Saturday, September 27, 2008

Efficient, Cheap Solar Cells

A cheap new way to attach mirrors to silicon yields very efficient solar cells that don't cost much to manufacture. The technique could lead to solar panels that produce electricity for the average price of electricity in the United States.

Suniva, a startup based in Atlanta, has made solar cells that convert about 20 percent of the energy in the sunlight that falls on them into electricity. That's up from 17 percent for its previous solar cells and close to the efficiency of the best solar cells on the market. But unlike other high-efficiency silicon solar cells, says Ajeet Rohatgi, the company's founder and chief technology officer, Suniva's are made using low-cost methods. One such method is screen printing, a relatively cheap process much like the silk-screen process used to print T-shirts.

So far, the high cost of solar cells has limited them to a marginal role in power production, accounting for less than 1 percent of electricity worldwide. Rohatgi calculates that the company's low-cost manufacturing techniques will make solar power competitive with conventional sources, producing electricity for about 8 to 10 cents per kilowatt-hour--the average cost of electricity in the United States and far less than prices in many markets.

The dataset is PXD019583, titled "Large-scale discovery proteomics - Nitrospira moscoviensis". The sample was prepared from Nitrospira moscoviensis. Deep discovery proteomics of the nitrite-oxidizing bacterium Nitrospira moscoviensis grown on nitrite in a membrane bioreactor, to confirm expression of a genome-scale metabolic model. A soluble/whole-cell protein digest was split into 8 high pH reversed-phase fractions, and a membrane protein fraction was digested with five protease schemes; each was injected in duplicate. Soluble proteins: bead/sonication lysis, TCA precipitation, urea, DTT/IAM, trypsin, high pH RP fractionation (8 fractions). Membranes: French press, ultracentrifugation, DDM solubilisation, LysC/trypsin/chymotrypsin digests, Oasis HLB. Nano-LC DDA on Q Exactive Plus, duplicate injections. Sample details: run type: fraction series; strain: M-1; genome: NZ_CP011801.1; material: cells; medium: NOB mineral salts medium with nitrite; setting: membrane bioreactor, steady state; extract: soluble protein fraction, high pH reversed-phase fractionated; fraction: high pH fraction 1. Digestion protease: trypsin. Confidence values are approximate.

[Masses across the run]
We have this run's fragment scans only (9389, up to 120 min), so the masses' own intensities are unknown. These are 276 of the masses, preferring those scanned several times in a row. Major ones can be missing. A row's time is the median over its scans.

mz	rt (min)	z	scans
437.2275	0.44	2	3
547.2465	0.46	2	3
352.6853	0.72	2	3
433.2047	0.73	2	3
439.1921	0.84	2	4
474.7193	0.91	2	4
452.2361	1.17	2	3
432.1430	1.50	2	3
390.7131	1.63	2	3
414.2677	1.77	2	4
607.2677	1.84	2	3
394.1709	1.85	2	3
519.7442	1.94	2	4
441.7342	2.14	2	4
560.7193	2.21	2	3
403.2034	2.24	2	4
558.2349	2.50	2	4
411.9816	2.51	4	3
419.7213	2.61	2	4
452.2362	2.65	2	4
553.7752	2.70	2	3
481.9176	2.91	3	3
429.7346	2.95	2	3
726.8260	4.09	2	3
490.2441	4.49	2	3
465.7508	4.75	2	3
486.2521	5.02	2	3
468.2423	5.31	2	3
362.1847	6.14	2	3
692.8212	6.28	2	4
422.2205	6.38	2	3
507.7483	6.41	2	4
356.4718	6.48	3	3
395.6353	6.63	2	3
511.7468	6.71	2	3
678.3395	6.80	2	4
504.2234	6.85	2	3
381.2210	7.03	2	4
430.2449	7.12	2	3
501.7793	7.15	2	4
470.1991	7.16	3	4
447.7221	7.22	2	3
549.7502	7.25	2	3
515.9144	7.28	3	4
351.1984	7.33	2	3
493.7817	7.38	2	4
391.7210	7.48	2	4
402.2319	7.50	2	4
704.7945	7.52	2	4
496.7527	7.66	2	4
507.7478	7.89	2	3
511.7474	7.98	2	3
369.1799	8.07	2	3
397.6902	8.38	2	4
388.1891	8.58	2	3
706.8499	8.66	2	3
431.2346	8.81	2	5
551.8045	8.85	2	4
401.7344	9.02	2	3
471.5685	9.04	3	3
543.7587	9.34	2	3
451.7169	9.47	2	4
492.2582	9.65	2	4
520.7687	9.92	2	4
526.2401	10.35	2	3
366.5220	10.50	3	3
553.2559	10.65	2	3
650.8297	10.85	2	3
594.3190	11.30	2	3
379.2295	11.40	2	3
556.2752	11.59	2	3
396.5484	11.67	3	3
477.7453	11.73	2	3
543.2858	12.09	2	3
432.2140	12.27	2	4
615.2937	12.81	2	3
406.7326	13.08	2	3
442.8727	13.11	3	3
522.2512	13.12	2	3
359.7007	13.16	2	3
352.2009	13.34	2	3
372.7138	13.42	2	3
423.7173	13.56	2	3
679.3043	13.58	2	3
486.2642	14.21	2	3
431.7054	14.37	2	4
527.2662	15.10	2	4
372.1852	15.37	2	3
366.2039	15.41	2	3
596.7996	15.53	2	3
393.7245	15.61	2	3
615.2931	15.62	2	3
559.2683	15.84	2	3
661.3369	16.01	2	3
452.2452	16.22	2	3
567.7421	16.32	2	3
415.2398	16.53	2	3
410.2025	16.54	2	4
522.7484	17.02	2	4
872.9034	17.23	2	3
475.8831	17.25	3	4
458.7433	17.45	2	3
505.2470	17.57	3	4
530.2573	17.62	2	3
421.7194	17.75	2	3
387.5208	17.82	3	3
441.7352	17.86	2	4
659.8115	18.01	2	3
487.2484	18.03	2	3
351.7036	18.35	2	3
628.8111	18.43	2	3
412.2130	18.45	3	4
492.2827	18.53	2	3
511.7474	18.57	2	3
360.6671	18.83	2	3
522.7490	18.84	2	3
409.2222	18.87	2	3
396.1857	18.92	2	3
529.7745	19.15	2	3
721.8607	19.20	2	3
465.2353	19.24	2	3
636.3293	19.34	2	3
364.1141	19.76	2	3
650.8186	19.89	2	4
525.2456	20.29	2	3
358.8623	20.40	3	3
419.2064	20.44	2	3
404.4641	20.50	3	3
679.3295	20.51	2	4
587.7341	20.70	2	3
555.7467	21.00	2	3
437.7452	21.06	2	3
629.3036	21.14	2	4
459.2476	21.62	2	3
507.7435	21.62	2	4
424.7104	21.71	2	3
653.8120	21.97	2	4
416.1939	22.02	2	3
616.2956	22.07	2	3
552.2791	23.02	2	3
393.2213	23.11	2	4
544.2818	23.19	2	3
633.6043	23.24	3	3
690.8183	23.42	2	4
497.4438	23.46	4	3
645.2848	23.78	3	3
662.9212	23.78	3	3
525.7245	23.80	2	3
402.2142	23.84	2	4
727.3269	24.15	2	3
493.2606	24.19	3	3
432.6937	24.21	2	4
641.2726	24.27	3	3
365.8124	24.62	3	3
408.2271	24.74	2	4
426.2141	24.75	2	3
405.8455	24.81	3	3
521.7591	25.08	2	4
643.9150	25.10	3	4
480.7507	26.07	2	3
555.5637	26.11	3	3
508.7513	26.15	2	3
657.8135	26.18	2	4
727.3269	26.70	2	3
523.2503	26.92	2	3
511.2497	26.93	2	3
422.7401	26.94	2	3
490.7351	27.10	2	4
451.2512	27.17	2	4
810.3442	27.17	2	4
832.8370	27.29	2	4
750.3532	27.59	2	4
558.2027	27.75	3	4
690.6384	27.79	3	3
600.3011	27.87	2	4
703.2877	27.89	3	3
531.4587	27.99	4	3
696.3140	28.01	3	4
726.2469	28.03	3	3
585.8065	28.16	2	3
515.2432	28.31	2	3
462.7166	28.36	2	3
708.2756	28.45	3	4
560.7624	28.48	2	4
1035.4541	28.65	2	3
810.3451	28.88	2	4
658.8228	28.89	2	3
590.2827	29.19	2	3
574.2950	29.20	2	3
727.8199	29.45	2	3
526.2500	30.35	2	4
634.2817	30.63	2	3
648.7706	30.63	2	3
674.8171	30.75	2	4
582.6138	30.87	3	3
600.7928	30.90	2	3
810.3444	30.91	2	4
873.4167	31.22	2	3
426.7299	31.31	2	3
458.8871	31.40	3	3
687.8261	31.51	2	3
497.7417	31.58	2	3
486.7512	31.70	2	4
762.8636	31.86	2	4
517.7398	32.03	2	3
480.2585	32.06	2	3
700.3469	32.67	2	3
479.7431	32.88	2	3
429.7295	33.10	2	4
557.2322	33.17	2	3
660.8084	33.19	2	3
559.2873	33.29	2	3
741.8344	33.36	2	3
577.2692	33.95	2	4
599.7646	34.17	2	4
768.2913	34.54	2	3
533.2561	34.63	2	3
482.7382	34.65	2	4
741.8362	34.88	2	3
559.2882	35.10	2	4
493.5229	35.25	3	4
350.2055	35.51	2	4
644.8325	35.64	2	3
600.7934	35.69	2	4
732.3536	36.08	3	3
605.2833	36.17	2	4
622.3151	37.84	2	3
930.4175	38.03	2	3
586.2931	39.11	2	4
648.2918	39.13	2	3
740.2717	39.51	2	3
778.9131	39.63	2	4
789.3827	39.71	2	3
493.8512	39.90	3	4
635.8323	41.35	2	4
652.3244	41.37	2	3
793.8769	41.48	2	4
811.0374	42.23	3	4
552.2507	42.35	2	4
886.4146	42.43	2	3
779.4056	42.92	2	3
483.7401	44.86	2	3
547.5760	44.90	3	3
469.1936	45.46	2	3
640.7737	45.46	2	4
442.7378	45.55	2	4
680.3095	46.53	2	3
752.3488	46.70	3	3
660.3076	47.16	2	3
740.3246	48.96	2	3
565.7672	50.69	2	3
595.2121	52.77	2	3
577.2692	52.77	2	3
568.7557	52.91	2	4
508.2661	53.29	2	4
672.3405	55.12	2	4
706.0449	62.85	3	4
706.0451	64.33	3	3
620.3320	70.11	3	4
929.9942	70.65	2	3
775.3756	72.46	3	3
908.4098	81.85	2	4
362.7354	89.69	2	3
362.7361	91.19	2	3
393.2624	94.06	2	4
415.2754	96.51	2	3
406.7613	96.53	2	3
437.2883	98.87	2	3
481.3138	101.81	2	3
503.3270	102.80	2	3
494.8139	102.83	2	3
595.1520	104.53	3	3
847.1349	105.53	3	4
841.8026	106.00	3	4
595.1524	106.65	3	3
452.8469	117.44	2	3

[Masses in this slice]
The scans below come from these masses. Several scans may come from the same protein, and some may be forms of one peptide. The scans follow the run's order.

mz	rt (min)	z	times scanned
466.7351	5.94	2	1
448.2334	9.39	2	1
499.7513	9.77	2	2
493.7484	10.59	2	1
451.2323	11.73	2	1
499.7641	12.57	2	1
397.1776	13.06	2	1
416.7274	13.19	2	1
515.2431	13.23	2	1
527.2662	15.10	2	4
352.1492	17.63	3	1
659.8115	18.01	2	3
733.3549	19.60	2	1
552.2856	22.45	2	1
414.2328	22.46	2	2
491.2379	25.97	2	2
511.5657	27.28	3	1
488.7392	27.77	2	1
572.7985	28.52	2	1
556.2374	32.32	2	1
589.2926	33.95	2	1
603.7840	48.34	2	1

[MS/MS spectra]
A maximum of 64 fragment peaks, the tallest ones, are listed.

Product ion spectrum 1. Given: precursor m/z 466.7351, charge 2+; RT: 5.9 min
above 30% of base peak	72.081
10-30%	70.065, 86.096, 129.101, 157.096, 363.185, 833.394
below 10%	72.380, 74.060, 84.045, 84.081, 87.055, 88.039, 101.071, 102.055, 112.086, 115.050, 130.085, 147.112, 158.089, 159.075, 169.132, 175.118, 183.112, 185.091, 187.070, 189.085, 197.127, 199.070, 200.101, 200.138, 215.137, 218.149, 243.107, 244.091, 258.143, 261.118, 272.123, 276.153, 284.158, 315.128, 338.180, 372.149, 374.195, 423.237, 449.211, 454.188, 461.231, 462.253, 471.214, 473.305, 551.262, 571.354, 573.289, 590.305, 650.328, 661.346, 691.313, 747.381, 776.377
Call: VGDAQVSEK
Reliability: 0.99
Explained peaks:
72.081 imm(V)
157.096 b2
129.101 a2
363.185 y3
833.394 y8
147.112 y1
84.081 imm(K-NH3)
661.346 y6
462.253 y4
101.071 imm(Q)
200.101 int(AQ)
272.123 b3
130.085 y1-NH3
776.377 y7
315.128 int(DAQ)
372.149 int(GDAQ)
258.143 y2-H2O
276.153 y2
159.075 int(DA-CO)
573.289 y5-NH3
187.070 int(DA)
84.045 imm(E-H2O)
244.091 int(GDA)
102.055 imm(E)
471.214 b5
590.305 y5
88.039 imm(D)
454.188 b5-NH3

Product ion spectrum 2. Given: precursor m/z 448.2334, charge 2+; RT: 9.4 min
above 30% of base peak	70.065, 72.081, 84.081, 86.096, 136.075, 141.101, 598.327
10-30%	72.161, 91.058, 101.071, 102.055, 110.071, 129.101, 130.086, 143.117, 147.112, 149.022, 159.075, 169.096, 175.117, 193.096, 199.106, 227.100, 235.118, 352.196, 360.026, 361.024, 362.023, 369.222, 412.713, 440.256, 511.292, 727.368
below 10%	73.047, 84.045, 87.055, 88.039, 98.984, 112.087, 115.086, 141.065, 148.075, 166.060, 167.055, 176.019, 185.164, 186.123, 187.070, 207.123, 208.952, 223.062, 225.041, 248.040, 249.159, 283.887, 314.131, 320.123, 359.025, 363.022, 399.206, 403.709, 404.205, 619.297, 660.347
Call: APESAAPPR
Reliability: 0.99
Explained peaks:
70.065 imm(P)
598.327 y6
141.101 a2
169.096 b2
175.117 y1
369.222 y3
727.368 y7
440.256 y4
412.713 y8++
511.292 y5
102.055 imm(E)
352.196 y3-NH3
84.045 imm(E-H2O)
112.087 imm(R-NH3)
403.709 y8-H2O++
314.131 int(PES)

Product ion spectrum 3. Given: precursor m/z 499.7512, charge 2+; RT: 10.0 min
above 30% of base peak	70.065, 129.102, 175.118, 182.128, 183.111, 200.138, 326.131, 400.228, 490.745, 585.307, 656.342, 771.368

To be sure, significant work remains before the goal of 8 to 10 cents per kilowatt can be achieved. Suniva has demonstrated the crucial first step, which is to show that it can make solar cells that are more than 20 percent efficient using screen printing. The results have been confirmed by the National Renewable Energy Laboratory, in Golden, CO. But for those tests, Suniva used cells with 200-micrometer-thick silicon wafers, and reaching 8 cents a kilowatt will require 100-micrometer wafers. That this is technically possible has been established.
via Technology Review via FuturePundit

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